overly friendly with the inmates, something that the guards don't like
and can even shut the workshop down over. For Tim, there's a risk
of looking like a suck-up, a reputation that can have
very real and damaging consequences in the social structure of the prison. But we are two workshop collaborators, trading ideas,
trying to make each other better, so we open the door and begin walking
across the prison yard, in step, slowly. And to my surprise, Tim asks me why I haven't brought
any of my own poems in yet. (Laughter) Maybe, maybe it was because I was
inexperienced as a facilitator, or maybe just a little lack
of self-confidence, but I didn't think anybody would notice. I tell him that I've been stuck. He tells me that he is too. So we make a pact to each other that the next week, we're going
to bring in a piece for each other, even if it's short, even if the other person
is the only person to see it. I remember the best piece
of writing advice I ever got, which is from my ninth grade
English teacher named Arly Parker. Mr. Parker said that when you sit down
to write the first draft to not be scared but to imagine
a head on your shoulder, the head of someone who thinks you are the greatest writer
since Shakespeare, and to imagine what they would say
as they are reading your writing. For me, that person is my mom. God bless her, I could draw
an ugly stick figure on a dirty napkin, and she would say,
"This is the next big thing." (Laughter) What Mr. Parker was teaching me to do was listen to that voice
in my head that says yes to all my crazy ideas, to all our risks. And then Mr. Parker said, "When you sit down to revise,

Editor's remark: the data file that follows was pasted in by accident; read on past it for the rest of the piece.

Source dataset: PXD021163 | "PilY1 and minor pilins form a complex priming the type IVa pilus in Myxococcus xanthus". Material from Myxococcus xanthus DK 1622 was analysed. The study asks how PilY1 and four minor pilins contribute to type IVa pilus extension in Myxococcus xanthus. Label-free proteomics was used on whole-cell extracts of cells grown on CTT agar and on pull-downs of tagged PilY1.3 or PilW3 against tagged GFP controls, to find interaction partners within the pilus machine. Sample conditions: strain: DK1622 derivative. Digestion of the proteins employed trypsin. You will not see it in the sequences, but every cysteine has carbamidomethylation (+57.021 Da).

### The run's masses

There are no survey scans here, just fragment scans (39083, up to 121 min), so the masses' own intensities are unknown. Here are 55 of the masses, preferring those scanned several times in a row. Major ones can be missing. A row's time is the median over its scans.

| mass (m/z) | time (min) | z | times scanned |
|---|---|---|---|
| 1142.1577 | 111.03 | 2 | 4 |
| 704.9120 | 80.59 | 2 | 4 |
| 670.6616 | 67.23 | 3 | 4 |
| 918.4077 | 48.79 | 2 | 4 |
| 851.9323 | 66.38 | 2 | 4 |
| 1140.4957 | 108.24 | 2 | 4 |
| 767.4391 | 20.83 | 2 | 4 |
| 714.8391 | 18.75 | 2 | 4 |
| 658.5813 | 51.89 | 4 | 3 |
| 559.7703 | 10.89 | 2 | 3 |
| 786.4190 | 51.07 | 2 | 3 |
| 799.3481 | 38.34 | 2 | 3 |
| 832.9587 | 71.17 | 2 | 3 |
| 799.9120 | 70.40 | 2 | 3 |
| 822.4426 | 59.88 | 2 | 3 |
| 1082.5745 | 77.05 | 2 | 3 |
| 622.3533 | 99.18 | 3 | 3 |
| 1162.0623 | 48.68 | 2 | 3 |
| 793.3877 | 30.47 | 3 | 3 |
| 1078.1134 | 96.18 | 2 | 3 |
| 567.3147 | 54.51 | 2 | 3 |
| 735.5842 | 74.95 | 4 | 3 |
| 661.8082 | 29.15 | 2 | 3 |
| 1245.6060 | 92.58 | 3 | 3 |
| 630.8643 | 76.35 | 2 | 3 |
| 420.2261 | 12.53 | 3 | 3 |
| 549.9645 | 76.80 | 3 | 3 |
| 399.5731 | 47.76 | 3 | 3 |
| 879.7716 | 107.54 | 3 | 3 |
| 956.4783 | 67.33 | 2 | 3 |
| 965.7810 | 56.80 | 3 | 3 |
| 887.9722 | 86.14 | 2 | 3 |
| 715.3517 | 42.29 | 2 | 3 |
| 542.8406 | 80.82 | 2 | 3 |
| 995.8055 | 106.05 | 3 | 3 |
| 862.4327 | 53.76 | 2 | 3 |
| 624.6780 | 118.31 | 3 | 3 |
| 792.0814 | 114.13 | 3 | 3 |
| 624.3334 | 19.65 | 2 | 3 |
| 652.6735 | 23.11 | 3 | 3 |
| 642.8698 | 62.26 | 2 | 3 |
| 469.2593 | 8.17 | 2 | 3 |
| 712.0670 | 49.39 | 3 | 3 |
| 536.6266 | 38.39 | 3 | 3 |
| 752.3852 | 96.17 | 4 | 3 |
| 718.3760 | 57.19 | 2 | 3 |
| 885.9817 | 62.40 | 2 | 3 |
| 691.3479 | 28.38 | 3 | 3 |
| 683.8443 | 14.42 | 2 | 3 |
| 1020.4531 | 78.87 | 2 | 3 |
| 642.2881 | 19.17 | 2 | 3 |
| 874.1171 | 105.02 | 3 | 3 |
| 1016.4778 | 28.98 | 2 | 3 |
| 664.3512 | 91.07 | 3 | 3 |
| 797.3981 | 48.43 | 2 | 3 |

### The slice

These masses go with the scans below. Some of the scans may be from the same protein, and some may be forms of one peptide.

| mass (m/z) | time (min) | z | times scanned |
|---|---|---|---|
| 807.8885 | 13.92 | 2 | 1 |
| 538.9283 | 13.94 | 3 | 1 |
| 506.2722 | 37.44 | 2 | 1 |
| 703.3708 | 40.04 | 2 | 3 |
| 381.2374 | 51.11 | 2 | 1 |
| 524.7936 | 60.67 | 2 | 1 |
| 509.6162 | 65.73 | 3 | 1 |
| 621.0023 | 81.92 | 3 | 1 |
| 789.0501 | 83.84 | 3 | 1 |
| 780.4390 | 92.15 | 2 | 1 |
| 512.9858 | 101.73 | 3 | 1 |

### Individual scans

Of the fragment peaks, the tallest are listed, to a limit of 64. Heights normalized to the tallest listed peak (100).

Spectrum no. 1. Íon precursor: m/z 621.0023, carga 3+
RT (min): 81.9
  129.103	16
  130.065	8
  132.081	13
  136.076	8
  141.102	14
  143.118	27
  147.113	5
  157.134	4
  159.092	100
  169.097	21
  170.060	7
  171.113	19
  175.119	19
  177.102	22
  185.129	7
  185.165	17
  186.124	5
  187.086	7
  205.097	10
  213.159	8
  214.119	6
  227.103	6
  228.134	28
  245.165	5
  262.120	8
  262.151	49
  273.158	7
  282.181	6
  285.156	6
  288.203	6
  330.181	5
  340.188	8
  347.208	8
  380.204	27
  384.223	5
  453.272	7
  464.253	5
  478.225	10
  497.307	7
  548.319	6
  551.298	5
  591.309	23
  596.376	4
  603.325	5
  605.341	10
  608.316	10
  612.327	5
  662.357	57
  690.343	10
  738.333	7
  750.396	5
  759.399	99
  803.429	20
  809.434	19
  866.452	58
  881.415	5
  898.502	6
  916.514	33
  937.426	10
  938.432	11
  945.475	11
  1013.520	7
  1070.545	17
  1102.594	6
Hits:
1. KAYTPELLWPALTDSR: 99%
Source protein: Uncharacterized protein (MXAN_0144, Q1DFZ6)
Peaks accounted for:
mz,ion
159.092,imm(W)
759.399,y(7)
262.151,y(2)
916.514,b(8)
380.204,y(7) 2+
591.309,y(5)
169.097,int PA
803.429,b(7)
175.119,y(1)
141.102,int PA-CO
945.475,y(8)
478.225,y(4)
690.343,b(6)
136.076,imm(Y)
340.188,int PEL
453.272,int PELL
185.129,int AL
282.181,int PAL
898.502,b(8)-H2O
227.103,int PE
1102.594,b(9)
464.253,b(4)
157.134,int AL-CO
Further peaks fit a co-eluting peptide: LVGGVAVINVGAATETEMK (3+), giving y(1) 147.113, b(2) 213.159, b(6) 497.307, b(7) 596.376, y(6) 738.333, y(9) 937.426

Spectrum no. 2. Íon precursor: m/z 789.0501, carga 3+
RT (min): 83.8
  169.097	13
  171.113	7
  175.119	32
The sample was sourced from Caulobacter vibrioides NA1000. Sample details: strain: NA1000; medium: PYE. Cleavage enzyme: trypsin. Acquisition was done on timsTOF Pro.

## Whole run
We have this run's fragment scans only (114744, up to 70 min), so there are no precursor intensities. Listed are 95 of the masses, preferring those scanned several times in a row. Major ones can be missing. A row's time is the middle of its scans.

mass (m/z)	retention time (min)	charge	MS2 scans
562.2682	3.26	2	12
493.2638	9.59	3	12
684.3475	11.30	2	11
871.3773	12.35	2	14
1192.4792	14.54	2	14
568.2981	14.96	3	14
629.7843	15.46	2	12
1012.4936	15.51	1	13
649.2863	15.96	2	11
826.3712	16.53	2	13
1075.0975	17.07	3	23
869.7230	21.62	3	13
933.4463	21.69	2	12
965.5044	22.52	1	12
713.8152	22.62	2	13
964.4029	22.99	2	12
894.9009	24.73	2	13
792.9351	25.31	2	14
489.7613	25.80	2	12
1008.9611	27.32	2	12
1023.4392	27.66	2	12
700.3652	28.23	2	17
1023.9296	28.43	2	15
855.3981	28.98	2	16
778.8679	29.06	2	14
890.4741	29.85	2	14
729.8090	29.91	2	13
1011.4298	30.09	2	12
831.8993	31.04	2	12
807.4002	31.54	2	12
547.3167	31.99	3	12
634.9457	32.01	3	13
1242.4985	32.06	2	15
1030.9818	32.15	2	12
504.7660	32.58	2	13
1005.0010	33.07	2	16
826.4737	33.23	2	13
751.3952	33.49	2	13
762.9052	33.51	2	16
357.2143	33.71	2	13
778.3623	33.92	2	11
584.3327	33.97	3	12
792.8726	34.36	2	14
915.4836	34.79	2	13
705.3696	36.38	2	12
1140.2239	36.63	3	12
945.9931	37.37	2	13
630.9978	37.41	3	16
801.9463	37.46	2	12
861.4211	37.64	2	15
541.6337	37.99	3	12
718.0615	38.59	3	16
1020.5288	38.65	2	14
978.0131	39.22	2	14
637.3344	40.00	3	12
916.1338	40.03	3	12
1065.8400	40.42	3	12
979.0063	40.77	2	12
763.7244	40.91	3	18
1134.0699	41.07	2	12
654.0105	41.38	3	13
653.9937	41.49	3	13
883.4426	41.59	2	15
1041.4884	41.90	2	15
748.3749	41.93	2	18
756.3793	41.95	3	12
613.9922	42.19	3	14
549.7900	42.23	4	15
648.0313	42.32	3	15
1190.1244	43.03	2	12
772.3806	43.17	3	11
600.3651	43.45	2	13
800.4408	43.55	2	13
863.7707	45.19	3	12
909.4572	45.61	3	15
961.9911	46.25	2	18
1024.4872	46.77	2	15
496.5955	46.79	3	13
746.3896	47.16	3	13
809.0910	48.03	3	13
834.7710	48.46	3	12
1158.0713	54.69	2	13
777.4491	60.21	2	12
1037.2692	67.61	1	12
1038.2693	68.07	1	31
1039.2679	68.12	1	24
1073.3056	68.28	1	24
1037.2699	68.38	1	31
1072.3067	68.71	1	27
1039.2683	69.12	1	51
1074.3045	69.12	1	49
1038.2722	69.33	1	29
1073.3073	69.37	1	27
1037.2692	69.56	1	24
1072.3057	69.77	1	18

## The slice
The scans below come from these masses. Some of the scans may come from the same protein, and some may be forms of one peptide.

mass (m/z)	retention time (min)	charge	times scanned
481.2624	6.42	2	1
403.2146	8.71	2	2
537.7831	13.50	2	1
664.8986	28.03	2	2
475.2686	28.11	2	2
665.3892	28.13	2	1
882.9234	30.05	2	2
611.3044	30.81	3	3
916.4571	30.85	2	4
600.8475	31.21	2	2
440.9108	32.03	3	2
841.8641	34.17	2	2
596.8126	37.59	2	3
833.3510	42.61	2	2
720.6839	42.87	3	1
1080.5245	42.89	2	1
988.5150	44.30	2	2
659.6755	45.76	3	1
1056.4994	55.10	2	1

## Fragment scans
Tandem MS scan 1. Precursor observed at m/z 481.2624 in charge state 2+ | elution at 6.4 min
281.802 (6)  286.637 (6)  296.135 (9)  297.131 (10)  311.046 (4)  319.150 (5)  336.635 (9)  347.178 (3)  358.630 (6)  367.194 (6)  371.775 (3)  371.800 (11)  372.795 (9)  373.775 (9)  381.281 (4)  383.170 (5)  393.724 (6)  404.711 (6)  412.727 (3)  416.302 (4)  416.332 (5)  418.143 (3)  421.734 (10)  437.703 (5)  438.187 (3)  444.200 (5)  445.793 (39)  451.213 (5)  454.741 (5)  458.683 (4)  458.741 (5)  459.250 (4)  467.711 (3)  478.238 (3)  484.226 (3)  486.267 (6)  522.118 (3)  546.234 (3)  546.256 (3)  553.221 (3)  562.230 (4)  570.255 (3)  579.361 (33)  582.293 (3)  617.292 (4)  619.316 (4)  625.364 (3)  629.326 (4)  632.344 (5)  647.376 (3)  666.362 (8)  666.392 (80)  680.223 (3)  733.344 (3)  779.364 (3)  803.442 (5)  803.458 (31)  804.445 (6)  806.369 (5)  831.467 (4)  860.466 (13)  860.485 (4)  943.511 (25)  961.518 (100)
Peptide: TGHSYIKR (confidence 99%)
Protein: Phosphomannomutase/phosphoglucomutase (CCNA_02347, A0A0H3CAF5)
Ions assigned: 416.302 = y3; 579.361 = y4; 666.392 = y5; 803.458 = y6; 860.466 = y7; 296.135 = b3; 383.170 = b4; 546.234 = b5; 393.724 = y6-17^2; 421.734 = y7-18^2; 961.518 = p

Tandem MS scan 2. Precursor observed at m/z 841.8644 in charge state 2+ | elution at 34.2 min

to write your second draft, you have to imagine
another head on your shoulder of someone you respect,
but who can give you critical feedback." For me, it was another English teacher
named Mr. Clemson. Mr. Clemson and I
had a great relationship, but he was tough on me. As I read through the piece,
I could hear him going, "This part doesn't make any sense." "What are you trying to say here?" "This line is not nearly
as funny as you think it is." And with that, Mr. Parker taught me
to take risks in my first draft and see which of those risks
actually paid off in the second. The following week,
at the beginning of the workshop, Tim slid me a piece of paper. I slid him one too. And the next week,
he slid me two pieces of paper. And the week after that,
he shared it out loud. And the week after that, so did I. Fast forward. It's the final week of the workshop. Everyone has brought in all the pieces
they worked on over the semester. I see a room full of smiling men, each with a small stack
of wrinkled paper in front of them. Tim's stack is a little higher than most. And we go around the room, trading poems,
pulling away our breastplates, letting the others peer in. And I realize,
halfway through the workshop, that for most of these poems, that will be the only time
they are shared aloud. And I realize also that, up to that point, I had only written poems to share, for people to say "Good job,"
for YouTube hits, for a room full of applauding hands. They were not writing for recognition,
they were writing for the sake of writing, to figure things out,
for the promise of self-discovery. Tim volunteers to read a poem. It's about paper, about how wonderful it is,
in a place like prison, to have a space where you can see
your own thoughts, hold them in your hand. We share poems about all sorts of things. There's a poem about
learning how to whistle, a poem about first kisses, a poem about the joys
of a good, long, well-timed fart. (Laughter) We share the dusty corners of ourselves, the parts no one asks about, the things that don't show up
on a police record or an artist bio. For that moment,
we are 17 men sharing poetry, not defined by our age or our past
but the four walls around us. Last year, I traveled
thousands of miles sharing poetry, but some of the most
talented artists I know rarely leave a prison cell. It's something I do not forget,
an unfair reality I carry with me. At the end of the last workshop,
Tim asks if we can walk together. I tell him "Sure." We open the door